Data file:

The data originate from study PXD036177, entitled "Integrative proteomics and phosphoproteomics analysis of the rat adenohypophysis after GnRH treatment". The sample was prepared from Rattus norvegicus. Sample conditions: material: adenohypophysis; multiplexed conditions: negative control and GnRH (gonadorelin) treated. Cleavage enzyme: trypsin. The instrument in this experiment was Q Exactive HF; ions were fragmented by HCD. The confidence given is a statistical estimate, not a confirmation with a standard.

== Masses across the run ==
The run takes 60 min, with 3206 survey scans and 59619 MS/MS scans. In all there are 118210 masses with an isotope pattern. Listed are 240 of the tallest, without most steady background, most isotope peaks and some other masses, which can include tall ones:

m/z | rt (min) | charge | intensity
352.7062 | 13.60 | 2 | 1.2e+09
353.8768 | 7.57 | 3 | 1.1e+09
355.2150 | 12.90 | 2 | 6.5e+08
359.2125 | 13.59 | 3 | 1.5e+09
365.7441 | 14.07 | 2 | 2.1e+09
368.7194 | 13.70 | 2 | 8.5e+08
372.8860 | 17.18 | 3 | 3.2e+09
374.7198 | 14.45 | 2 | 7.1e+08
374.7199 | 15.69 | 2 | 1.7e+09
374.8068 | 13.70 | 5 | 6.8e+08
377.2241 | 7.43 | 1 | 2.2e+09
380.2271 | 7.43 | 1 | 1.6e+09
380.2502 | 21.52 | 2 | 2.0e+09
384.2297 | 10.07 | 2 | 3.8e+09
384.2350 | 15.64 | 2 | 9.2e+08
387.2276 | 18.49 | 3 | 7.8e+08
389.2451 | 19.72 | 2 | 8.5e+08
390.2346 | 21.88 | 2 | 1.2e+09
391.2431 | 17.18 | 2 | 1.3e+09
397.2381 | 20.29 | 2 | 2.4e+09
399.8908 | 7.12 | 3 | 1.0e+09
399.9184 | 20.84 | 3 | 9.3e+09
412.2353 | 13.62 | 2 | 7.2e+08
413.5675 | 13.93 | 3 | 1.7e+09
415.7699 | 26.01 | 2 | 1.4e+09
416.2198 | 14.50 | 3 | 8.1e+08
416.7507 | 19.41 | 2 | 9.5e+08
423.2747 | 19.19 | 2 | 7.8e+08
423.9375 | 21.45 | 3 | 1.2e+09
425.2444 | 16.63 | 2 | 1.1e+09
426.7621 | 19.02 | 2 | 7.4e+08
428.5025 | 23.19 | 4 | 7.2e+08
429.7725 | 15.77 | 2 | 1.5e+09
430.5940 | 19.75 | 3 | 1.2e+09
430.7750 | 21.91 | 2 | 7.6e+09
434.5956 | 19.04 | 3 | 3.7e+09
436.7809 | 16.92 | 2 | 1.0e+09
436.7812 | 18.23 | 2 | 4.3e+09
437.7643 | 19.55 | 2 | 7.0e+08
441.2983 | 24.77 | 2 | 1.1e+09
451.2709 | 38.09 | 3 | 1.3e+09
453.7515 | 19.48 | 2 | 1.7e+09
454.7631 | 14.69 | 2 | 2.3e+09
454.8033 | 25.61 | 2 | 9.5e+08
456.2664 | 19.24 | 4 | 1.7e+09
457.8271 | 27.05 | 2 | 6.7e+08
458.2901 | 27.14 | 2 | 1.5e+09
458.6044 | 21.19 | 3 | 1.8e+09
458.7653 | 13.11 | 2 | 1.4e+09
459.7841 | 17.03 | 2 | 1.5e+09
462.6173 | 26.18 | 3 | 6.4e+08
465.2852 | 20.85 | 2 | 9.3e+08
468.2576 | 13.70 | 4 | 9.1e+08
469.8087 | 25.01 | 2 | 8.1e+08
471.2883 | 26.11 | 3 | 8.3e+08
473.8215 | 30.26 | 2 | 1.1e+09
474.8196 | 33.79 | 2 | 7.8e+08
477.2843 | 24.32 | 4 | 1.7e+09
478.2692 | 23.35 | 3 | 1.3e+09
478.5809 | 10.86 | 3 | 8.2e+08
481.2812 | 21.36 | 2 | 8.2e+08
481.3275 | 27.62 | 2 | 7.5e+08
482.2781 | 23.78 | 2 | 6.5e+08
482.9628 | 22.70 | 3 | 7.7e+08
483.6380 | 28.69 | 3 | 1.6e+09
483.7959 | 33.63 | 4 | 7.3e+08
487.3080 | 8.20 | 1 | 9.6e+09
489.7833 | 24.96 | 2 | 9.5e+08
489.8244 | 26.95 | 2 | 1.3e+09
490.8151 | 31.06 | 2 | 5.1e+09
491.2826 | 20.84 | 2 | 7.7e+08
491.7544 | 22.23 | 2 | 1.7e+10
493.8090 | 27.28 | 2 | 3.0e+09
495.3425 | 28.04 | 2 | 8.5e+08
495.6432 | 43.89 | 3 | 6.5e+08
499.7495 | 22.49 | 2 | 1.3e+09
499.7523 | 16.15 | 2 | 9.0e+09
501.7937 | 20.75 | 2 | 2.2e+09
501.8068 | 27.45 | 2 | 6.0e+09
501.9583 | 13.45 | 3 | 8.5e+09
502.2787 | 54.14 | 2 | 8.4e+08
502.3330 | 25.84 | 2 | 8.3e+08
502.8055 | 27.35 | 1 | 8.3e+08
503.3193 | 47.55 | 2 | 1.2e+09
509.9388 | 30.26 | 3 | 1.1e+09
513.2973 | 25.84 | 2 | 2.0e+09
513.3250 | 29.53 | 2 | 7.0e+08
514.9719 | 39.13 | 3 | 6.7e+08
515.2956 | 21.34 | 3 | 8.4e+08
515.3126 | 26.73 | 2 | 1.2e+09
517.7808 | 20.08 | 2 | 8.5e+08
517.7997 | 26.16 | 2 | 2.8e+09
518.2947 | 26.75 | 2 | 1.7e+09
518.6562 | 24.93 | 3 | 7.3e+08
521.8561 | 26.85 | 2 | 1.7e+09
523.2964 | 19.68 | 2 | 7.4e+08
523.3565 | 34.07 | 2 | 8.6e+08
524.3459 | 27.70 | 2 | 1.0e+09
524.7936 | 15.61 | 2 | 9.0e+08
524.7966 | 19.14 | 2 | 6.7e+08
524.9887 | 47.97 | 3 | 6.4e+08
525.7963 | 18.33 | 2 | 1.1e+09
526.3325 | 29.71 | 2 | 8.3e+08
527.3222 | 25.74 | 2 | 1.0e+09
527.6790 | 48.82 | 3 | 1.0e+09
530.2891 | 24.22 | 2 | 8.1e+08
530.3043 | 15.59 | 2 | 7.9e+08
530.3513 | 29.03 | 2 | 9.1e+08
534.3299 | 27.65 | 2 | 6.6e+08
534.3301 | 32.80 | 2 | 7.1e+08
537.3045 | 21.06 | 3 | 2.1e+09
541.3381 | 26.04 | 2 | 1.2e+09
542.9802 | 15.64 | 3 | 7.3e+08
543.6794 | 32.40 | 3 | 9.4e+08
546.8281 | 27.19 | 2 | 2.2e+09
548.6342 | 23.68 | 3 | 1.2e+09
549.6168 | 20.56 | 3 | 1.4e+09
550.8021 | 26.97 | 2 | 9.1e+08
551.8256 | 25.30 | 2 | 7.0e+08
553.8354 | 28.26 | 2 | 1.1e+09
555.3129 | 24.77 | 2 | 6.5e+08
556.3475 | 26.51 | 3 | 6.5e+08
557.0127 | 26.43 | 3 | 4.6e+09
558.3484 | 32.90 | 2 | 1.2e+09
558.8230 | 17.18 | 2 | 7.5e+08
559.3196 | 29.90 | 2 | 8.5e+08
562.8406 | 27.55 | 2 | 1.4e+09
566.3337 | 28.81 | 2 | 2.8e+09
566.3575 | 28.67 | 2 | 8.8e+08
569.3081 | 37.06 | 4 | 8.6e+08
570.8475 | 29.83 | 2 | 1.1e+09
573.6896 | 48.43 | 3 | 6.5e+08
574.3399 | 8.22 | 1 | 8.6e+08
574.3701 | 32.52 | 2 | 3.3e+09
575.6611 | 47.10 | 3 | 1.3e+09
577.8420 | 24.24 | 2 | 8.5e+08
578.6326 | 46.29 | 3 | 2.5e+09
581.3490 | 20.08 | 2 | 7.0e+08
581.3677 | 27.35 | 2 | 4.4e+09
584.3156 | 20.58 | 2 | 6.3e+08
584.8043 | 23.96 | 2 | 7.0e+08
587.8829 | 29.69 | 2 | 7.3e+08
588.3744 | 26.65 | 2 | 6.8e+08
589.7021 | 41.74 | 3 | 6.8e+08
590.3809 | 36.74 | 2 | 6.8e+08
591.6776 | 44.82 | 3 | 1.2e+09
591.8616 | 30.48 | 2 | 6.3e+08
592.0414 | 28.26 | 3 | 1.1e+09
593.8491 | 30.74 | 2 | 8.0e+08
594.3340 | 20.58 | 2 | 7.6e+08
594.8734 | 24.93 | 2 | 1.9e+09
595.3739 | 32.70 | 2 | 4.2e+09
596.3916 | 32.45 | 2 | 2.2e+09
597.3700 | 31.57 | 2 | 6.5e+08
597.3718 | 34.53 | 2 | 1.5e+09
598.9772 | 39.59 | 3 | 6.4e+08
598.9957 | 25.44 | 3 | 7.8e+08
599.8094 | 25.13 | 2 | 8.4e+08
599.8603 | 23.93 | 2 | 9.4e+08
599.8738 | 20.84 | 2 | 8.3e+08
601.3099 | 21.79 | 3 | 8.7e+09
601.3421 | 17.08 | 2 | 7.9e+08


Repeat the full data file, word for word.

The data originate from study PXD036177, entitled "Integrative proteomics and phosphoproteomics analysis of the rat adenohypophysis after GnRH treatment". The sample was prepared from Rattus norvegicus. Sample conditions: material: adenohypophysis; multiplexed conditions: negative control and GnRH (gonadorelin) treated. Cleavage enzyme: trypsin. The instrument in this experiment was Q Exactive HF; ions were fragmented by HCD. The confidence given is a statistical estimate, not a confirmation with a standard.

== Masses across the run ==
The run takes 60 min, with 3206 survey scans and 59619 MS/MS scans. In all there are 118210 masses with an isotope pattern. Listed are 240 of the tallest, without most steady background, most isotope peaks and some other masses, which can include tall ones:

m/z | rt (min) | charge | intensity
352.7062 | 13.60 | 2 | 1.2e+09
353.8768 | 7.57 | 3 | 1.1e+09
355.2150 | 12.90 | 2 | 6.5e+08
359.2125 | 13.59 | 3 | 1.5e+09
365.7441 | 14.07 | 2 | 2.1e+09
368.7194 | 13.70 | 2 | 8.5e+08
372.8860 | 17.18 | 3 | 3.2e+09
374.7198 | 14.45 | 2 | 7.1e+08
374.7199 | 15.69 | 2 | 1.7e+09
374.8068 | 13.70 | 5 | 6.8e+08
377.2241 | 7.43 | 1 | 2.2e+09
380.2271 | 7.43 | 1 | 1.6e+09
380.2502 | 21.52 | 2 | 2.0e+09
384.2297 | 10.07 | 2 | 3.8e+09
384.2350 | 15.64 | 2 | 9.2e+08
387.2276 | 18.49 | 3 | 7.8e+08
389.2451 | 19.72 | 2 | 8.5e+08
390.2346 | 21.88 | 2 | 1.2e+09
391.2431 | 17.18 | 2 | 1.3e+09
397.2381 | 20.29 | 2 | 2.4e+09
399.8908 | 7.12 | 3 | 1.0e+09
399.9184 | 20.84 | 3 | 9.3e+09
412.2353 | 13.62 | 2 | 7.2e+08
413.5675 | 13.93 | 3 | 1.7e+09
415.7699 | 26.01 | 2 | 1.4e+09
416.2198 | 14.50 | 3 | 8.1e+08
416.7507 | 19.41 | 2 | 9.5e+08
423.2747 | 19.19 | 2 | 7.8e+08
423.9375 | 21.45 | 3 | 1.2e+09
425.2444 | 16.63 | 2 | 1.1e+09
426.7621 | 19.02 | 2 | 7.4e+08
428.5025 | 23.19 | 4 | 7.2e+08
429.7725 | 15.77 | 2 | 1.5e+09
430.5940 | 19.75 | 3 | 1.2e+09
430.7750 | 21.91 | 2 | 7.6e+09
434.5956 | 19.04 | 3 | 3.7e+09
436.7809 | 16.92 | 2 | 1.0e+09
436.7812 | 18.23 | 2 | 4.3e+09
437.7643 | 19.55 | 2 | 7.0e+08
441.2983 | 24.77 | 2 | 1.1e+09
451.2709 | 38.09 | 3 | 1.3e+09
453.7515 | 19.48 | 2 | 1.7e+09
454.7631 | 14.69 | 2 | 2.3e+09
454.8033 | 25.61 | 2 | 9.5e+08
456.2664 | 19.24 | 4 | 1.7e+09
457.8271 | 27.05 | 2 | 6.7e+08
458.2901 | 27.14 | 2 | 1.5e+09
458.6044 | 21.19 | 3 | 1.8e+09
458.7653 | 13.11 | 2 | 1.4e+09
459.7841 | 17.03 | 2 | 1.5e+09
462.6173 | 26.18 | 3 | 6.4e+08
465.2852 | 20.85 | 2 | 9.3e+08
468.2576 | 13.70 | 4 | 9.1e+08
469.8087 | 25.01 | 2 | 8.1e+08
471.2883 | 26.11 | 3 | 8.3e+08
473.8215 | 30.26 | 2 | 1.1e+09
474.8196 | 33.79 | 2 | 7.8e+08
477.2843 | 24.32 | 4 | 1.7e+09
478.2692 | 23.35 | 3 | 1.3e+09
478.5809 | 10.86 | 3 | 8.2e+08
481.2812 | 21.36 | 2 | 8.2e+08
481.3275 | 27.62 | 2 | 7.5e+08
482.2781 | 23.78 | 2 | 6.5e+08
482.9628 | 22.70 | 3 | 7.7e+08
483.6380 | 28.69 | 3 | 1.6e+09
483.7959 | 33.63 | 4 | 7.3e+08
487.3080 | 8.20 | 1 | 9.6e+09
489.7833 | 24.96 | 2 | 9.5e+08
489.8244 | 26.95 | 2 | 1.3e+09
490.8151 | 31.06 | 2 | 5.1e+09
491.2826 | 20.84 | 2 | 7.7e+08
491.7544 | 22.23 | 2 | 1.7e+10
493.8090 | 27.28 | 2 | 3.0e+09
495.3425 | 28.04 | 2 | 8.5e+08
495.6432 | 43.89 | 3 | 6.5e+08
499.7495 | 22.49 | 2 | 1.3e+09
499.7523 | 16.15 | 2 | 9.0e+09
501.7937 | 20.75 | 2 | 2.2e+09
501.8068 | 27.45 | 2 | 6.0e+09
501.9583 | 13.45 | 3 | 8.5e+09
502.2787 | 54.14 | 2 | 8.4e+08
502.3330 | 25.84 | 2 | 8.3e+08
502.8055 | 27.35 | 1 | 8.3e+08
503.3193 | 47.55 | 2 | 1.2e+09
509.9388 | 30.26 | 3 | 1.1e+09
513.2973 | 25.84 | 2 | 2.0e+09
513.3250 | 29.53 | 2 | 7.0e+08
514.9719 | 39.13 | 3 | 6.7e+08
515.2956 | 21.34 | 3 | 8.4e+08
515.3126 | 26.73 | 2 | 1.2e+09
517.7808 | 20.08 | 2 | 8.5e+08
517.7997 | 26.16 | 2 | 2.8e+09
518.2947 | 26.75 | 2 | 1.7e+09
518.6562 | 24.93 | 3 | 7.3e+08
521.8561 | 26.85 | 2 | 1.7e+09
523.2964 | 19.68 | 2 | 7.4e+08
523.3565 | 34.07 | 2 | 8.6e+08
524.3459 | 27.70 | 2 | 1.0e+09
524.7936 | 15.61 | 2 | 9.0e+08
524.7966 | 19.14 | 2 | 6.7e+08
524.9887 | 47.97 | 3 | 6.4e+08
525.7963 | 18.33 | 2 | 1.1e+09
526.3325 | 29.71 | 2 | 8.3e+08
527.3222 | 25.74 | 2 | 1.0e+09
527.6790 | 48.82 | 3 | 1.0e+09
530.2891 | 24.22 | 2 | 8.1e+08
530.3043 | 15.59 | 2 | 7.9e+08
530.3513 | 29.03 | 2 | 9.1e+08
534.3299 | 27.65 | 2 | 6.6e+08
534.3301 | 32.80 | 2 | 7.1e+08
537.3045 | 21.06 | 3 | 2.1e+09
541.3381 | 26.04 | 2 | 1.2e+09
542.9802 | 15.64 | 3 | 7.3e+08
543.6794 | 32.40 | 3 | 9.4e+08
546.8281 | 27.19 | 2 | 2.2e+09
548.6342 | 23.68 | 3 | 1.2e+09
549.6168 | 20.56 | 3 | 1.4e+09
550.8021 | 26.97 | 2 | 9.1e+08
551.8256 | 25.30 | 2 | 7.0e+08
553.8354 | 28.26 | 2 | 1.1e+09
555.3129 | 24.77 | 2 | 6.5e+08
556.3475 | 26.51 | 3 | 6.5e+08
557.0127 | 26.43 | 3 | 4.6e+09
558.3484 | 32.90 | 2 | 1.2e+09
558.8230 | 17.18 | 2 | 7.5e+08
559.3196 | 29.90 | 2 | 8.5e+08
562.8406 | 27.55 | 2 | 1.4e+09
566.3337 | 28.81 | 2 | 2.8e+09
566.3575 | 28.67 | 2 | 8.8e+08
569.3081 | 37.06 | 4 | 8.6e+08
570.8475 | 29.83 | 2 | 1.1e+09
573.6896 | 48.43 | 3 | 6.5e+08
574.3399 | 8.22 | 1 | 8.6e+08
574.3701 | 32.52 | 2 | 3.3e+09
575.6611 | 47.10 | 3 | 1.3e+09
577.8420 | 24.24 | 2 | 8.5e+08
578.6326 | 46.29 | 3 | 2.5e+09
581.3490 | 20.08 | 2 | 7.0e+08
581.3677 | 27.35 | 2 | 4.4e+09
584.3156 | 20.58 | 2 | 6.3e+08
584.8043 | 23.96 | 2 | 7.0e+08
587.8829 | 29.69 | 2 | 7.3e+08
588.3744 | 26.65 | 2 | 6.8e+08
589.7021 | 41.74 | 3 | 6.8e+08
590.3809 | 36.74 | 2 | 6.8e+08
591.6776 | 44.82 | 3 | 1.2e+09
591.8616 | 30.48 | 2 | 6.3e+08
592.0414 | 28.26 | 3 | 1.1e+09
593.8491 | 30.74 | 2 | 8.0e+08
594.3340 | 20.58 | 2 | 7.6e+08
594.8734 | 24.93 | 2 | 1.9e+09
595.3739 | 32.70 | 2 | 4.2e+09
596.3916 | 32.45 | 2 | 2.2e+09
597.3700 | 31.57 | 2 | 6.5e+08
597.3718 | 34.53 | 2 | 1.5e+09
598.9772 | 39.59 | 3 | 6.4e+08
598.9957 | 25.44 | 3 | 7.8e+08
599.8094 | 25.13 | 2 | 8.4e+08
599.8603 | 23.93 | 2 | 9.4e+08
599.8738 | 20.84 | 2 | 8.3e+08
601.3099 | 21.79 | 3 | 8.7e+09
601.3421 | 17.08 | 2 | 7.9e+08